I just noticed this piece written by Jeff Perkel in January who, after "poking around" the iSpecies blog, wrote Why Google is good for science. Well, yes and no. On the one hand it's fabulous, but on the other hand they can play rough. For example, iSpecies used Google Scholar to find scientific papers for a species name. The traffic was pretty minimal in the scheme of things, but Google have now blocked iSpecies (and as a consequence my whole University - gulp!) from accessing Google Scholar.
Before anybody says, "but you got what you deserved because you broke Google's Terms of Service",
After venting my spleen, the reason -- as I should of guessed -- is "intellectual property". Google Scholar's agreements with the publishers that they index prevents Google from making it available other then through the web site. Thanks to Rebecca Shapley for clarifying this. Once again, scientists are being ill served by our publishers. Perhaps somebody needs to set up an Open Source/Open Access equivalent of Google Scholar.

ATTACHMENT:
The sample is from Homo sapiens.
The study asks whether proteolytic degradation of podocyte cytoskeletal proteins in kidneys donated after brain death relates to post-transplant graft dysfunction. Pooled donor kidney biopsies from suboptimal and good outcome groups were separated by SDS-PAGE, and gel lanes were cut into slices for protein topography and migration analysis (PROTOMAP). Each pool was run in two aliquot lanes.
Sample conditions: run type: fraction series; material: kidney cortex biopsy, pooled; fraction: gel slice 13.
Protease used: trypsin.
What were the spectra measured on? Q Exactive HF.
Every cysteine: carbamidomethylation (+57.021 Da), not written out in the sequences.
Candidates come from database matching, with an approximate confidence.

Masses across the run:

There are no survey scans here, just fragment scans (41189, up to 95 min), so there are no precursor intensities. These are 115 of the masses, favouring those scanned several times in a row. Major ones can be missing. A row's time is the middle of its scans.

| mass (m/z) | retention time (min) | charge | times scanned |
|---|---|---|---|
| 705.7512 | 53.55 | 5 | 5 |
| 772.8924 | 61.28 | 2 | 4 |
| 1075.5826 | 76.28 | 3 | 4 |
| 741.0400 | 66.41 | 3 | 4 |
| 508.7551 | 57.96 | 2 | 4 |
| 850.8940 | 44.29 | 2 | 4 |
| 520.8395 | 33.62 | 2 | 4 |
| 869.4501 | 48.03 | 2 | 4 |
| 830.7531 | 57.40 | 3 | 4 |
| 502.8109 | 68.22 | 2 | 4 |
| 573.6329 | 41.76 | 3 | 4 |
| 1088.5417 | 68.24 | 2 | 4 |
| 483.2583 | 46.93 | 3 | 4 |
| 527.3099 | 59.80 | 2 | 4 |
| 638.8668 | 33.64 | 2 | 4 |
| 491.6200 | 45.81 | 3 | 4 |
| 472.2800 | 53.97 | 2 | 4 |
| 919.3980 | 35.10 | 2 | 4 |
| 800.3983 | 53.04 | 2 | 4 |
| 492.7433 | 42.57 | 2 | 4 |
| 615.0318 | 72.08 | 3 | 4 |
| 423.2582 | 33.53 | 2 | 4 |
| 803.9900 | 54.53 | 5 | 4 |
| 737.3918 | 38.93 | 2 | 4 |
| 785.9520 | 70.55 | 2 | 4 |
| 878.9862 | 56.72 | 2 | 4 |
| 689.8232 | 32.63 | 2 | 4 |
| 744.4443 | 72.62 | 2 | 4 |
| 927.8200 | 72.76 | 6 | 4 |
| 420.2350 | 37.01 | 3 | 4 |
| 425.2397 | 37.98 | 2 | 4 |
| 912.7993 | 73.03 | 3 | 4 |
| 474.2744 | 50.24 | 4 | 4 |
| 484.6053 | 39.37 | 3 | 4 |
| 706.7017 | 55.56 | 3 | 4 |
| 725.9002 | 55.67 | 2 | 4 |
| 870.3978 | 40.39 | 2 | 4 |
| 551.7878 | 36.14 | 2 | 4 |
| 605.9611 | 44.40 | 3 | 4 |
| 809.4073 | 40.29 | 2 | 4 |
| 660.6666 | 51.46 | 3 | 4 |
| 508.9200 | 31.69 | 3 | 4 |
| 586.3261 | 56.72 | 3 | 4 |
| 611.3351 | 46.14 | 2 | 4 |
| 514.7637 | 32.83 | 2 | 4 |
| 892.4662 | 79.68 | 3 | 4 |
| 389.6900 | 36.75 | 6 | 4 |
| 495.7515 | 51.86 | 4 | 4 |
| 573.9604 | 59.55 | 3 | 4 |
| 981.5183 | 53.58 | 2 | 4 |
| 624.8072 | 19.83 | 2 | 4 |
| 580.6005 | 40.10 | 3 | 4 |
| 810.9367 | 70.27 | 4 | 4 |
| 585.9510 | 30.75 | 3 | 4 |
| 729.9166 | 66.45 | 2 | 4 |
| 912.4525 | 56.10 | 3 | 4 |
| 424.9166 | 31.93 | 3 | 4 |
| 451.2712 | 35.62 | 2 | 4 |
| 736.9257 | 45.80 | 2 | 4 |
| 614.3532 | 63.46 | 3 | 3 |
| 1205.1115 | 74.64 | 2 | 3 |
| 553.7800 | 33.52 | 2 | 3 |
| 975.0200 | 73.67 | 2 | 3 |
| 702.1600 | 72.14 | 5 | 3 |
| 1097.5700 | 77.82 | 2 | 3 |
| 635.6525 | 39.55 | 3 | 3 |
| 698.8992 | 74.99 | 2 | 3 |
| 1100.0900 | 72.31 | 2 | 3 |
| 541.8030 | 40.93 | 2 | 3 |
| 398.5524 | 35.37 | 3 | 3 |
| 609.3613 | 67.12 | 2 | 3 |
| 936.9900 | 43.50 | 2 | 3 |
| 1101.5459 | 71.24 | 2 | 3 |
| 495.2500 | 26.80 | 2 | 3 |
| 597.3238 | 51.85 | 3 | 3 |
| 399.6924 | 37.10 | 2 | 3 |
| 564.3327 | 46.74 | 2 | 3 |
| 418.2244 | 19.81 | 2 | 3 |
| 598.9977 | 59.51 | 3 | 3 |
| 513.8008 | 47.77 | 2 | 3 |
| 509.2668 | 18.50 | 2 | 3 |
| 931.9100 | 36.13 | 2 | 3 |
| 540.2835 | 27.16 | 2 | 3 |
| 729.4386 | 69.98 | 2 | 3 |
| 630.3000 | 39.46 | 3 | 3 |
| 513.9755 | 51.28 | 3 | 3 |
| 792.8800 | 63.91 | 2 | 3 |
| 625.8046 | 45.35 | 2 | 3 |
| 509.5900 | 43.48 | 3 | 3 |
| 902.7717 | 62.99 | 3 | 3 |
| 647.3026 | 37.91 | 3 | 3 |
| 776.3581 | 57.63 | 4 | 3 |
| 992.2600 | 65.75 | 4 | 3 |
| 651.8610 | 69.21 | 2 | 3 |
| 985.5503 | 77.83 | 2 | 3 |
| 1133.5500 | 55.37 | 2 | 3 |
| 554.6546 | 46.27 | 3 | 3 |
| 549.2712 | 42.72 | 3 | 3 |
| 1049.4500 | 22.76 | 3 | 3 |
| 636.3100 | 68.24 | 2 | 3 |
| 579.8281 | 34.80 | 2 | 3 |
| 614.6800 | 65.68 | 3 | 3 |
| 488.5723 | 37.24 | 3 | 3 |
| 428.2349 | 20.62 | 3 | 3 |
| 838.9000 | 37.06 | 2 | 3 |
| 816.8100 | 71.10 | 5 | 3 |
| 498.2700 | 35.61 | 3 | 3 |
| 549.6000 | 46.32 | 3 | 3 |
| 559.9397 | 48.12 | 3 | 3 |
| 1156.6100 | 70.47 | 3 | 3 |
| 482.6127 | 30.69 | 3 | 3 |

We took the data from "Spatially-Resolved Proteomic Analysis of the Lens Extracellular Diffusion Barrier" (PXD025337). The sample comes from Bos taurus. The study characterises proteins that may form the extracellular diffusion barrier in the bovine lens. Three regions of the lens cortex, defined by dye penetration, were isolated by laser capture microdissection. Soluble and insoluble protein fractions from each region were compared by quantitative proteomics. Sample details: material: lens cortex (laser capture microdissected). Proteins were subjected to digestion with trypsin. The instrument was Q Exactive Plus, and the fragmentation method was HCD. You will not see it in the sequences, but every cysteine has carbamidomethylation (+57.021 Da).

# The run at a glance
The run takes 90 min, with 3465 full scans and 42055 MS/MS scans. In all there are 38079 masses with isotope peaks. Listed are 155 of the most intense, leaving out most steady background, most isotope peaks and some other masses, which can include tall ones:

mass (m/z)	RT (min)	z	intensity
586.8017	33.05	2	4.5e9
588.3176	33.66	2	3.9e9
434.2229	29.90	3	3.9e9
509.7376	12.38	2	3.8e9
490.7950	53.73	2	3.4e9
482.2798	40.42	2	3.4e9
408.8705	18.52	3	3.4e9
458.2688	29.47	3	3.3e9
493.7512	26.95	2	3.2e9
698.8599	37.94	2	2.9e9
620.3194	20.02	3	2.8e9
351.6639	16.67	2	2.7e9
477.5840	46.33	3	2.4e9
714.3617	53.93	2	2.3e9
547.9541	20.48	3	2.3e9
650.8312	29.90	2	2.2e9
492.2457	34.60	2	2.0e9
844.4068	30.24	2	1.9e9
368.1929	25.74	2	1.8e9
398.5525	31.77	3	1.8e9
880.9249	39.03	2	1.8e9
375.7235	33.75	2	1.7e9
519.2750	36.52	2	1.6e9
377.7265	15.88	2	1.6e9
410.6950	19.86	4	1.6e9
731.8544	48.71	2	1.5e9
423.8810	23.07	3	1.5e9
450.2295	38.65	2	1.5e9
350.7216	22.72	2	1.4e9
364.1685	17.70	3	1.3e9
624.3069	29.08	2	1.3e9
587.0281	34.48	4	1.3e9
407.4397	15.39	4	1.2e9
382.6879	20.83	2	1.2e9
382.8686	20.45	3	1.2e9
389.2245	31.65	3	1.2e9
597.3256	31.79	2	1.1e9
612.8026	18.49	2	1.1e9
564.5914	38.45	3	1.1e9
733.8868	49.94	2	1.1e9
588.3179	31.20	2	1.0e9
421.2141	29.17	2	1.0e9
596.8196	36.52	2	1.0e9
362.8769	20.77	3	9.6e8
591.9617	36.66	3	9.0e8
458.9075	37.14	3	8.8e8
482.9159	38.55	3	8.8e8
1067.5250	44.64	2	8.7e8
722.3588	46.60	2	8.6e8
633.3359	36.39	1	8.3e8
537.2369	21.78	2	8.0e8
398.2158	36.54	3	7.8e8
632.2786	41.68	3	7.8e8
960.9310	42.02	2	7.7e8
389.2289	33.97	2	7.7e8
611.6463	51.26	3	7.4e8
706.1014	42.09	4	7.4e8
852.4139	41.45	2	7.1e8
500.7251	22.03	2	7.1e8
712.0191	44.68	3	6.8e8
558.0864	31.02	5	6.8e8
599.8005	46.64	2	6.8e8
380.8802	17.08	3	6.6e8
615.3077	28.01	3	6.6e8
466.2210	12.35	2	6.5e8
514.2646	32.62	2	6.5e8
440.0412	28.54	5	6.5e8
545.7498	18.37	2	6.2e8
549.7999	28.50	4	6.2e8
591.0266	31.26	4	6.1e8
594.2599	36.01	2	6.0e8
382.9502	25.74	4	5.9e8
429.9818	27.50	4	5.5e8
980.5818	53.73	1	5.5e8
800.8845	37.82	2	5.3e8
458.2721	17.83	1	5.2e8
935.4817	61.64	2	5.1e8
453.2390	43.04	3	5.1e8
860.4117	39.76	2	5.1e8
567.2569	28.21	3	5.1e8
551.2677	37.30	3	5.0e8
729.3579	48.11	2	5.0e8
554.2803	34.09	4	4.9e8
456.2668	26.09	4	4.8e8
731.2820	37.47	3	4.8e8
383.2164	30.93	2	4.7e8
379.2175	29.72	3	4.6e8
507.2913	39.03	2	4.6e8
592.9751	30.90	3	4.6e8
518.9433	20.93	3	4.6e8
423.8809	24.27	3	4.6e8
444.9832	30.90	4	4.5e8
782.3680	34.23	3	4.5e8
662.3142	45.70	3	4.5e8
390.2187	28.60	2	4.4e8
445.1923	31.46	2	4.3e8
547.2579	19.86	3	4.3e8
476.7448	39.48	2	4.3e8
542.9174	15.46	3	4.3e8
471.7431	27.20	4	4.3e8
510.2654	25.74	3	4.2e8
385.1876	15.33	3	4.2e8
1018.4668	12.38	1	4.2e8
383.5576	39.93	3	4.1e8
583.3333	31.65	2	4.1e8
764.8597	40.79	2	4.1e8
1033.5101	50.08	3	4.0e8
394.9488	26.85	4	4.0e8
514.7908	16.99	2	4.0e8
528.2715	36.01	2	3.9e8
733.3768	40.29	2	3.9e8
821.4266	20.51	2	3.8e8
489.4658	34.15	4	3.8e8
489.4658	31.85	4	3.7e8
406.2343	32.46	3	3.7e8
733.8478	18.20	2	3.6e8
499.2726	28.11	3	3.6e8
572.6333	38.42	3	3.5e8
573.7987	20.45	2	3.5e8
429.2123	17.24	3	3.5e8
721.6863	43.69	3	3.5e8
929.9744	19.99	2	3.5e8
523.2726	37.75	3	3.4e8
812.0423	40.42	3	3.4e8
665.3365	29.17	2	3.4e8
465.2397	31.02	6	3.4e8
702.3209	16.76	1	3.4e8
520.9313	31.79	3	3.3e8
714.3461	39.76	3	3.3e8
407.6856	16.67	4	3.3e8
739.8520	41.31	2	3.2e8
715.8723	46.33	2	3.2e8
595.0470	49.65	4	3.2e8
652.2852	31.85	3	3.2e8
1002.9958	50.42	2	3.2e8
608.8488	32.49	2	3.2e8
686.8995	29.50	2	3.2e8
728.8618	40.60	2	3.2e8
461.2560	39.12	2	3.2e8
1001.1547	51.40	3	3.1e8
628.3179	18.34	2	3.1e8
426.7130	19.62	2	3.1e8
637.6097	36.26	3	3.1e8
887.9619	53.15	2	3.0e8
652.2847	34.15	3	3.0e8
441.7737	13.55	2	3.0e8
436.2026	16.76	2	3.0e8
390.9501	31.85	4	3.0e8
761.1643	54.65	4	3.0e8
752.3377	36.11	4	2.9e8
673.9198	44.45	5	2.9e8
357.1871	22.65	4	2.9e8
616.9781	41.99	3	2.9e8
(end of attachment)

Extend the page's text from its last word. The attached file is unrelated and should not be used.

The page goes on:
This is what I originally wrote, which perhaps is another reason publishers don't want Google Scholar having an API:
There would also be a potential market. In the UK we rate our research based on a number of factors including journal impact factor, as part of the gargantuan Research Assessment Exercise. Impact factors are supplied by ISI, and Google Scholar results compare well with that source. Just think of the possibilities of a service that used Google Scholar to rate scientists' output. It could even be part of a service like LinkedIn, whioch I stumbled on via Pierre's blog on geotagging RSS feeds (which is a whole separate issue).